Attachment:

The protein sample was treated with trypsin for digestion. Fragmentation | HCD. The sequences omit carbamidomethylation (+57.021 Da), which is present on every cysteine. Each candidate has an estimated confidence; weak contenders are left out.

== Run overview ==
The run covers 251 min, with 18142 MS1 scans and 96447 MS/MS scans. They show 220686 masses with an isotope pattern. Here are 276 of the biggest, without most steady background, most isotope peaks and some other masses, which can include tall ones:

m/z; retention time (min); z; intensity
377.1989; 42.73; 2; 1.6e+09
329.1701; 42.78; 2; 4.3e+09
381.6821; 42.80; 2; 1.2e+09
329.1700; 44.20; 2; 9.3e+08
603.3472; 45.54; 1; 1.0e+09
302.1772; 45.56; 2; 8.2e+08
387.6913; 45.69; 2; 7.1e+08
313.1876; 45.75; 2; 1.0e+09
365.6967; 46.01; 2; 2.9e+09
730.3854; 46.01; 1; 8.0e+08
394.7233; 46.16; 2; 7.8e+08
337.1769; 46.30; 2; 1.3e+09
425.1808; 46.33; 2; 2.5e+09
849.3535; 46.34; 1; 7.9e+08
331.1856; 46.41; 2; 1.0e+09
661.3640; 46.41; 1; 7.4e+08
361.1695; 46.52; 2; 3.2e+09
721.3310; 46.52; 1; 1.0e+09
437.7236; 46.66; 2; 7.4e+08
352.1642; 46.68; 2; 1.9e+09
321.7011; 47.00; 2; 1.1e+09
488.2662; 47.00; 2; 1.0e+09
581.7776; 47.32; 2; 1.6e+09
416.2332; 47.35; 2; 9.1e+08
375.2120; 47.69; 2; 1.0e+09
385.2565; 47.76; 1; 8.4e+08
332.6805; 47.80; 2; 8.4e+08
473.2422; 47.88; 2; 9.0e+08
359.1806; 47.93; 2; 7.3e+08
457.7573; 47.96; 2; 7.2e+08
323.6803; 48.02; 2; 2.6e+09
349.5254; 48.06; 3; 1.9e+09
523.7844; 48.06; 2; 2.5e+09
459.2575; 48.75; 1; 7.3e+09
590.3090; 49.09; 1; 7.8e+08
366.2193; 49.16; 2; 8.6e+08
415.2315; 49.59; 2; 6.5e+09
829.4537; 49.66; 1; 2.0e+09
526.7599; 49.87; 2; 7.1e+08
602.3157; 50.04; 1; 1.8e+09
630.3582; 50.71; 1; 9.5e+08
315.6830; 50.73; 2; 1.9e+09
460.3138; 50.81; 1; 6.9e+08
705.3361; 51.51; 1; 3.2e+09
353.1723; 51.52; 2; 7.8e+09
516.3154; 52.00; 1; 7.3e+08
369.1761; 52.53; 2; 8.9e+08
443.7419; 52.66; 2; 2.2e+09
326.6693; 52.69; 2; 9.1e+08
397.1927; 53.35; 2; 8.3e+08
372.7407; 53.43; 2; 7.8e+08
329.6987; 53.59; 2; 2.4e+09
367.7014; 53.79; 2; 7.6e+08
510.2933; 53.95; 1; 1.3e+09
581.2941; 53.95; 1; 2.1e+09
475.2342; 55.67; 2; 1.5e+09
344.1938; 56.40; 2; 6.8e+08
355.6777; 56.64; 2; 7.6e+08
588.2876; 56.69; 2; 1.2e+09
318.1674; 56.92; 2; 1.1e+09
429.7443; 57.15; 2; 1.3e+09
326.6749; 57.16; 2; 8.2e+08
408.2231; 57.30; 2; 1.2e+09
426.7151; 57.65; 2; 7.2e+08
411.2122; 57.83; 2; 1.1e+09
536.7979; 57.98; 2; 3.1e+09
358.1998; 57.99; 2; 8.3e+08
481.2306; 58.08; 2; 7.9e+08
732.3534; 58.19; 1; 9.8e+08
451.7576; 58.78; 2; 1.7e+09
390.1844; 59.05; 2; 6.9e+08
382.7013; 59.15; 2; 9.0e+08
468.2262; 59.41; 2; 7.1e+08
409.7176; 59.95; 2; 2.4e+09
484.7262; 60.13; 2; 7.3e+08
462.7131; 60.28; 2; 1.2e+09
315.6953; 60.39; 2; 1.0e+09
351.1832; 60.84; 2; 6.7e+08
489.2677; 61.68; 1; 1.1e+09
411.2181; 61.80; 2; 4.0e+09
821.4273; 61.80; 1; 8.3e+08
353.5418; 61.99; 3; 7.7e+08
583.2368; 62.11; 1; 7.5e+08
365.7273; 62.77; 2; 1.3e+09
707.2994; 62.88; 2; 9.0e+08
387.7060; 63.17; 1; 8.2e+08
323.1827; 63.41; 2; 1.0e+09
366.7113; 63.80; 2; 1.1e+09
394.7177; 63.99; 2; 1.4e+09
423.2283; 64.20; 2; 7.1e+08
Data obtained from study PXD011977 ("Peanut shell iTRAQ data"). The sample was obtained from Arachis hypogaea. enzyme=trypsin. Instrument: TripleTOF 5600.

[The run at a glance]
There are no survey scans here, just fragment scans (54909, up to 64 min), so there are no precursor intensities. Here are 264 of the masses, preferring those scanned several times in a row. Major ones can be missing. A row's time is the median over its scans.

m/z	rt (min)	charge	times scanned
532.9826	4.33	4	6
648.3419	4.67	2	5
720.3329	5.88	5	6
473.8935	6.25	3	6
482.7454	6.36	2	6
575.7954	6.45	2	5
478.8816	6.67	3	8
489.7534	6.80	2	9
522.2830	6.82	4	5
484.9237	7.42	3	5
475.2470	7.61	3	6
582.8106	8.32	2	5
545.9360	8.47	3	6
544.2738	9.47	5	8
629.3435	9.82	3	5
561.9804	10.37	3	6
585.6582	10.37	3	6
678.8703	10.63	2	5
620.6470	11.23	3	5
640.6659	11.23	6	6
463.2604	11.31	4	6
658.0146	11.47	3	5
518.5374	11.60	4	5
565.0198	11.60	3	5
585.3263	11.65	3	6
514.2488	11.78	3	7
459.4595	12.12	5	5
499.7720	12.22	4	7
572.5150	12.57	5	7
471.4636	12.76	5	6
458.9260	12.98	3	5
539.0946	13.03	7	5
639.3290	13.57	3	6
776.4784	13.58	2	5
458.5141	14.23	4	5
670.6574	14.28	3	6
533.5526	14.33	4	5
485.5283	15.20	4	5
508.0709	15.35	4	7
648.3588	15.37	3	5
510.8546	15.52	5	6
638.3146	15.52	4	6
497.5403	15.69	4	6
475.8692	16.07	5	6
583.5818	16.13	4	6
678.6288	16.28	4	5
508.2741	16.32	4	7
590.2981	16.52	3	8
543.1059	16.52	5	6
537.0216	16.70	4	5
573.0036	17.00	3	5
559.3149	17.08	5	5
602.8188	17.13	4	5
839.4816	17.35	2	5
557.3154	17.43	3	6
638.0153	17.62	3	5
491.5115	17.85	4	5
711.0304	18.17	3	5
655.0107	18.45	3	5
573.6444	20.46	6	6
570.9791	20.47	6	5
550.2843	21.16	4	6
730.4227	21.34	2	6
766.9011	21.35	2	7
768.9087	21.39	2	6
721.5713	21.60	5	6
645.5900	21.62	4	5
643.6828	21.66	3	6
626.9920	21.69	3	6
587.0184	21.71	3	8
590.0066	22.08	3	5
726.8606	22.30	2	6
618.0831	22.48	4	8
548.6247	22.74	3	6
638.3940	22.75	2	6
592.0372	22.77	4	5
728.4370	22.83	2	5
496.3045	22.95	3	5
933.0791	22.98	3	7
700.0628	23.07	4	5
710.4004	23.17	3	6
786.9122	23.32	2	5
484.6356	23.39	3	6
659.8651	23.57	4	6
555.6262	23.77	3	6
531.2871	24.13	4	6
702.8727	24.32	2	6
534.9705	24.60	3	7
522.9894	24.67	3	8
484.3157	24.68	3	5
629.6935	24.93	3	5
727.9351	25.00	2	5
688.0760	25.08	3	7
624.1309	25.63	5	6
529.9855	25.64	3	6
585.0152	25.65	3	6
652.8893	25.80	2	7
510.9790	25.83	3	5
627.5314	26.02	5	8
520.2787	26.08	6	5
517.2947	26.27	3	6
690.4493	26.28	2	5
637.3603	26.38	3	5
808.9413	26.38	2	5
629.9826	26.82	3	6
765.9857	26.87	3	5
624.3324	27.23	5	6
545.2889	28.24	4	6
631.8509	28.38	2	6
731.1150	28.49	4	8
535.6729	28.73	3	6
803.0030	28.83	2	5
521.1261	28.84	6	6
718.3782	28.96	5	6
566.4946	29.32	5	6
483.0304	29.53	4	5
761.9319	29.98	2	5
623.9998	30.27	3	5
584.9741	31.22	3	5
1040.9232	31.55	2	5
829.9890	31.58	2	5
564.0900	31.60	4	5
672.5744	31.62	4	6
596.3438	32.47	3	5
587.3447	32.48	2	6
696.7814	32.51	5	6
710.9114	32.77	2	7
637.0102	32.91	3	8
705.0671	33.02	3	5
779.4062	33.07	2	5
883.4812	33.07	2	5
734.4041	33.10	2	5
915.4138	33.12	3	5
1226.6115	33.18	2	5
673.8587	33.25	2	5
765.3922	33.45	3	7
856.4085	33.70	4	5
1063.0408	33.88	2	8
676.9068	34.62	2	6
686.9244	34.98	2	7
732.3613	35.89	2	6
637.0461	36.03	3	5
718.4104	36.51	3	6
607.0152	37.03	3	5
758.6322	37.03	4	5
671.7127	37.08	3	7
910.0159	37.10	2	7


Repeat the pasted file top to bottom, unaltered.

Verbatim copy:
The protein sample was treated with trypsin for digestion. Fragmentation | HCD. The sequences omit carbamidomethylation (+57.021 Da), which is present on every cysteine. Each candidate has an estimated confidence; weak contenders are left out.

== Run overview ==
The run covers 251 min, with 18142 MS1 scans and 96447 MS/MS scans. They show 220686 masses with an isotope pattern. Here are 276 of the biggest, without most steady background, most isotope peaks and some other masses, which can include tall ones:

m/z; retention time (min); z; intensity
377.1989; 42.73; 2; 1.6e+09
329.1701; 42.78; 2; 4.3e+09
381.6821; 42.80; 2; 1.2e+09
329.1700; 44.20; 2; 9.3e+08
603.3472; 45.54; 1; 1.0e+09
302.1772; 45.56; 2; 8.2e+08
387.6913; 45.69; 2; 7.1e+08
313.1876; 45.75; 2; 1.0e+09
365.6967; 46.01; 2; 2.9e+09
730.3854; 46.01; 1; 8.0e+08
394.7233; 46.16; 2; 7.8e+08
337.1769; 46.30; 2; 1.3e+09
425.1808; 46.33; 2; 2.5e+09
849.3535; 46.34; 1; 7.9e+08
331.1856; 46.41; 2; 1.0e+09
661.3640; 46.41; 1; 7.4e+08
361.1695; 46.52; 2; 3.2e+09
721.3310; 46.52; 1; 1.0e+09
437.7236; 46.66; 2; 7.4e+08
352.1642; 46.68; 2; 1.9e+09
321.7011; 47.00; 2; 1.1e+09
488.2662; 47.00; 2; 1.0e+09
581.7776; 47.32; 2; 1.6e+09
416.2332; 47.35; 2; 9.1e+08
375.2120; 47.69; 2; 1.0e+09
385.2565; 47.76; 1; 8.4e+08
332.6805; 47.80; 2; 8.4e+08
473.2422; 47.88; 2; 9.0e+08
359.1806; 47.93; 2; 7.3e+08
457.7573; 47.96; 2; 7.2e+08
323.6803; 48.02; 2; 2.6e+09
349.5254; 48.06; 3; 1.9e+09
523.7844; 48.06; 2; 2.5e+09
459.2575; 48.75; 1; 7.3e+09
590.3090; 49.09; 1; 7.8e+08
366.2193; 49.16; 2; 8.6e+08
415.2315; 49.59; 2; 6.5e+09
829.4537; 49.66; 1; 2.0e+09
526.7599; 49.87; 2; 7.1e+08
602.3157; 50.04; 1; 1.8e+09
630.3582; 50.71; 1; 9.5e+08
315.6830; 50.73; 2; 1.9e+09
460.3138; 50.81; 1; 6.9e+08
705.3361; 51.51; 1; 3.2e+09
353.1723; 51.52; 2; 7.8e+09
516.3154; 52.00; 1; 7.3e+08
369.1761; 52.53; 2; 8.9e+08
443.7419; 52.66; 2; 2.2e+09
326.6693; 52.69; 2; 9.1e+08
397.1927; 53.35; 2; 8.3e+08
372.7407; 53.43; 2; 7.8e+08
329.6987; 53.59; 2; 2.4e+09
367.7014; 53.79; 2; 7.6e+08
510.2933; 53.95; 1; 1.3e+09
581.2941; 53.95; 1; 2.1e+09
475.2342; 55.67; 2; 1.5e+09
344.1938; 56.40; 2; 6.8e+08
355.6777; 56.64; 2; 7.6e+08
588.2876; 56.69; 2; 1.2e+09
318.1674; 56.92; 2; 1.1e+09
429.7443; 57.15; 2; 1.3e+09
326.6749; 57.16; 2; 8.2e+08
408.2231; 57.30; 2; 1.2e+09
426.7151; 57.65; 2; 7.2e+08
411.2122; 57.83; 2; 1.1e+09
536.7979; 57.98; 2; 3.1e+09
358.1998; 57.99; 2; 8.3e+08
481.2306; 58.08; 2; 7.9e+08
732.3534; 58.19; 1; 9.8e+08
451.7576; 58.78; 2; 1.7e+09
390.1844; 59.05; 2; 6.9e+08
382.7013; 59.15; 2; 9.0e+08
468.2262; 59.41; 2; 7.1e+08
409.7176; 59.95; 2; 2.4e+09
484.7262; 60.13; 2; 7.3e+08
462.7131; 60.28; 2; 1.2e+09
315.6953; 60.39; 2; 1.0e+09
351.1832; 60.84; 2; 6.7e+08
489.2677; 61.68; 1; 1.1e+09
411.2181; 61.80; 2; 4.0e+09
821.4273; 61.80; 1; 8.3e+08
353.5418; 61.99; 3; 7.7e+08
583.2368; 62.11; 1; 7.5e+08
365.7273; 62.77; 2; 1.3e+09
707.2994; 62.88; 2; 9.0e+08
387.7060; 63.17; 1; 8.2e+08
323.1827; 63.41; 2; 1.0e+09
366.7113; 63.80; 2; 1.1e+09
394.7177; 63.99; 2; 1.4e+09
423.2283; 64.20; 2; 7.1e+08
Data obtained from study PXD011977 ("Peanut shell iTRAQ data"). The sample was obtained from Arachis hypogaea. enzyme=trypsin. Instrument: TripleTOF 5600.

[The run at a glance]
There are no survey scans here, just fragment scans (54909, up to 64 min), so there are no precursor intensities. Here are 264 of the masses, preferring those scanned several times in a row. Major ones can be missing. A row's time is the median over its scans.

m/z	rt (min)	charge	times scanned
532.9826	4.33	4	6
648.3419	4.67	2	5
720.3329	5.88	5	6
473.8935	6.25	3	6
482.7454	6.36	2	6
575.7954	6.45	2	5
478.8816	6.67	3	8
489.7534	6.80	2	9
522.2830	6.82	4	5
484.9237	7.42	3	5
475.2470	7.61	3	6
582.8106	8.32	2	5
545.9360	8.47	3	6
544.2738	9.47	5	8
629.3435	9.82	3	5
561.9804	10.37	3	6
585.6582	10.37	3	6
678.8703	10.63	2	5
620.6470	11.23	3	5
640.6659	11.23	6	6
463.2604	11.31	4	6
658.0146	11.47	3	5
518.5374	11.60	4	5
565.0198	11.60	3	5
585.3263	11.65	3	6
514.2488	11.78	3	7
459.4595	12.12	5	5
499.7720	12.22	4	7
572.5150	12.57	5	7
471.4636	12.76	5	6
458.9260	12.98	3	5
539.0946	13.03	7	5
639.3290	13.57	3	6
776.4784	13.58	2	5
458.5141	14.23	4	5
670.6574	14.28	3	6
533.5526	14.33	4	5
485.5283	15.20	4	5
508.0709	15.35	4	7
648.3588	15.37	3	5
510.8546	15.52	5	6
638.3146	15.52	4	6
497.5403	15.69	4	6
475.8692	16.07	5	6
583.5818	16.13	4	6
678.6288	16.28	4	5
508.2741	16.32	4	7
590.2981	16.52	3	8
543.1059	16.52	5	6
537.0216	16.70	4	5
573.0036	17.00	3	5
559.3149	17.08	5	5
602.8188	17.13	4	5
839.4816	17.35	2	5
557.3154	17.43	3	6
638.0153	17.62	3	5
491.5115	17.85	4	5
711.0304	18.17	3	5
655.0107	18.45	3	5
573.6444	20.46	6	6
570.9791	20.47	6	5
550.2843	21.16	4	6
730.4227	21.34	2	6
766.9011	21.35	2	7
768.9087	21.39	2	6
721.5713	21.60	5	6
645.5900	21.62	4	5
643.6828	21.66	3	6
626.9920	21.69	3	6
587.0184	21.71	3	8
590.0066	22.08	3	5
726.8606	22.30	2	6
618.0831	22.48	4	8
548.6247	22.74	3	6
638.3940	22.75	2	6
592.0372	22.77	4	5
728.4370	22.83	2	5
496.3045	22.95	3	5
933.0791	22.98	3	7
700.0628	23.07	4	5
710.4004	23.17	3	6
786.9122	23.32	2	5
484.6356	23.39	3	6
659.8651	23.57	4	6
555.6262	23.77	3	6
531.2871	24.13	4	6
702.8727	24.32	2	6
534.9705	24.60	3	7
522.9894	24.67	3	8
484.3157	24.68	3	5
629.6935	24.93	3	5
727.9351	25.00	2	5
688.0760	25.08	3	7
624.1309	25.63	5	6
529.9855	25.64	3	6
585.0152	25.65	3	6
652.8893	25.80	2	7
510.9790	25.83	3	5
627.5314	26.02	5	8
520.2787	26.08	6	5
517.2947	26.27	3	6
690.4493	26.28	2	5
637.3603	26.38	3	5
808.9413	26.38	2	5
629.9826	26.82	3	6
765.9857	26.87	3	5
624.3324	27.23	5	6
545.2889	28.24	4	6
631.8509	28.38	2	6
731.1150	28.49	4	8
535.6729	28.73	3	6
803.0030	28.83	2	5
521.1261	28.84	6	6
718.3782	28.96	5	6
566.4946	29.32	5	6
483.0304	29.53	4	5
761.9319	29.98	2	5
623.9998	30.27	3	5
584.9741	31.22	3	5
1040.9232	31.55	2	5
829.9890	31.58	2	5
564.0900	31.60	4	5
672.5744	31.62	4	6
596.3438	32.47	3	5
587.3447	32.48	2	6
696.7814	32.51	5	6
710.9114	32.77	2	7
637.0102	32.91	3	8
705.0671	33.02	3	5
779.4062	33.07	2	5
883.4812	33.07	2	5
734.4041	33.10	2	5
915.4138	33.12	3	5
1226.6115	33.18	2	5
673.8587	33.25	2	5
765.3922	33.45	3	7
856.4085	33.70	4	5
1063.0408	33.88	2	8
676.9068	34.62	2	6
686.9244	34.98	2	7
732.3613	35.89	2	6
637.0461	36.03	3	5
718.4104	36.51	3	6
607.0152	37.03	3	5
758.6322	37.03	4	5
671.7127	37.08	3	7
910.0159	37.10	2	7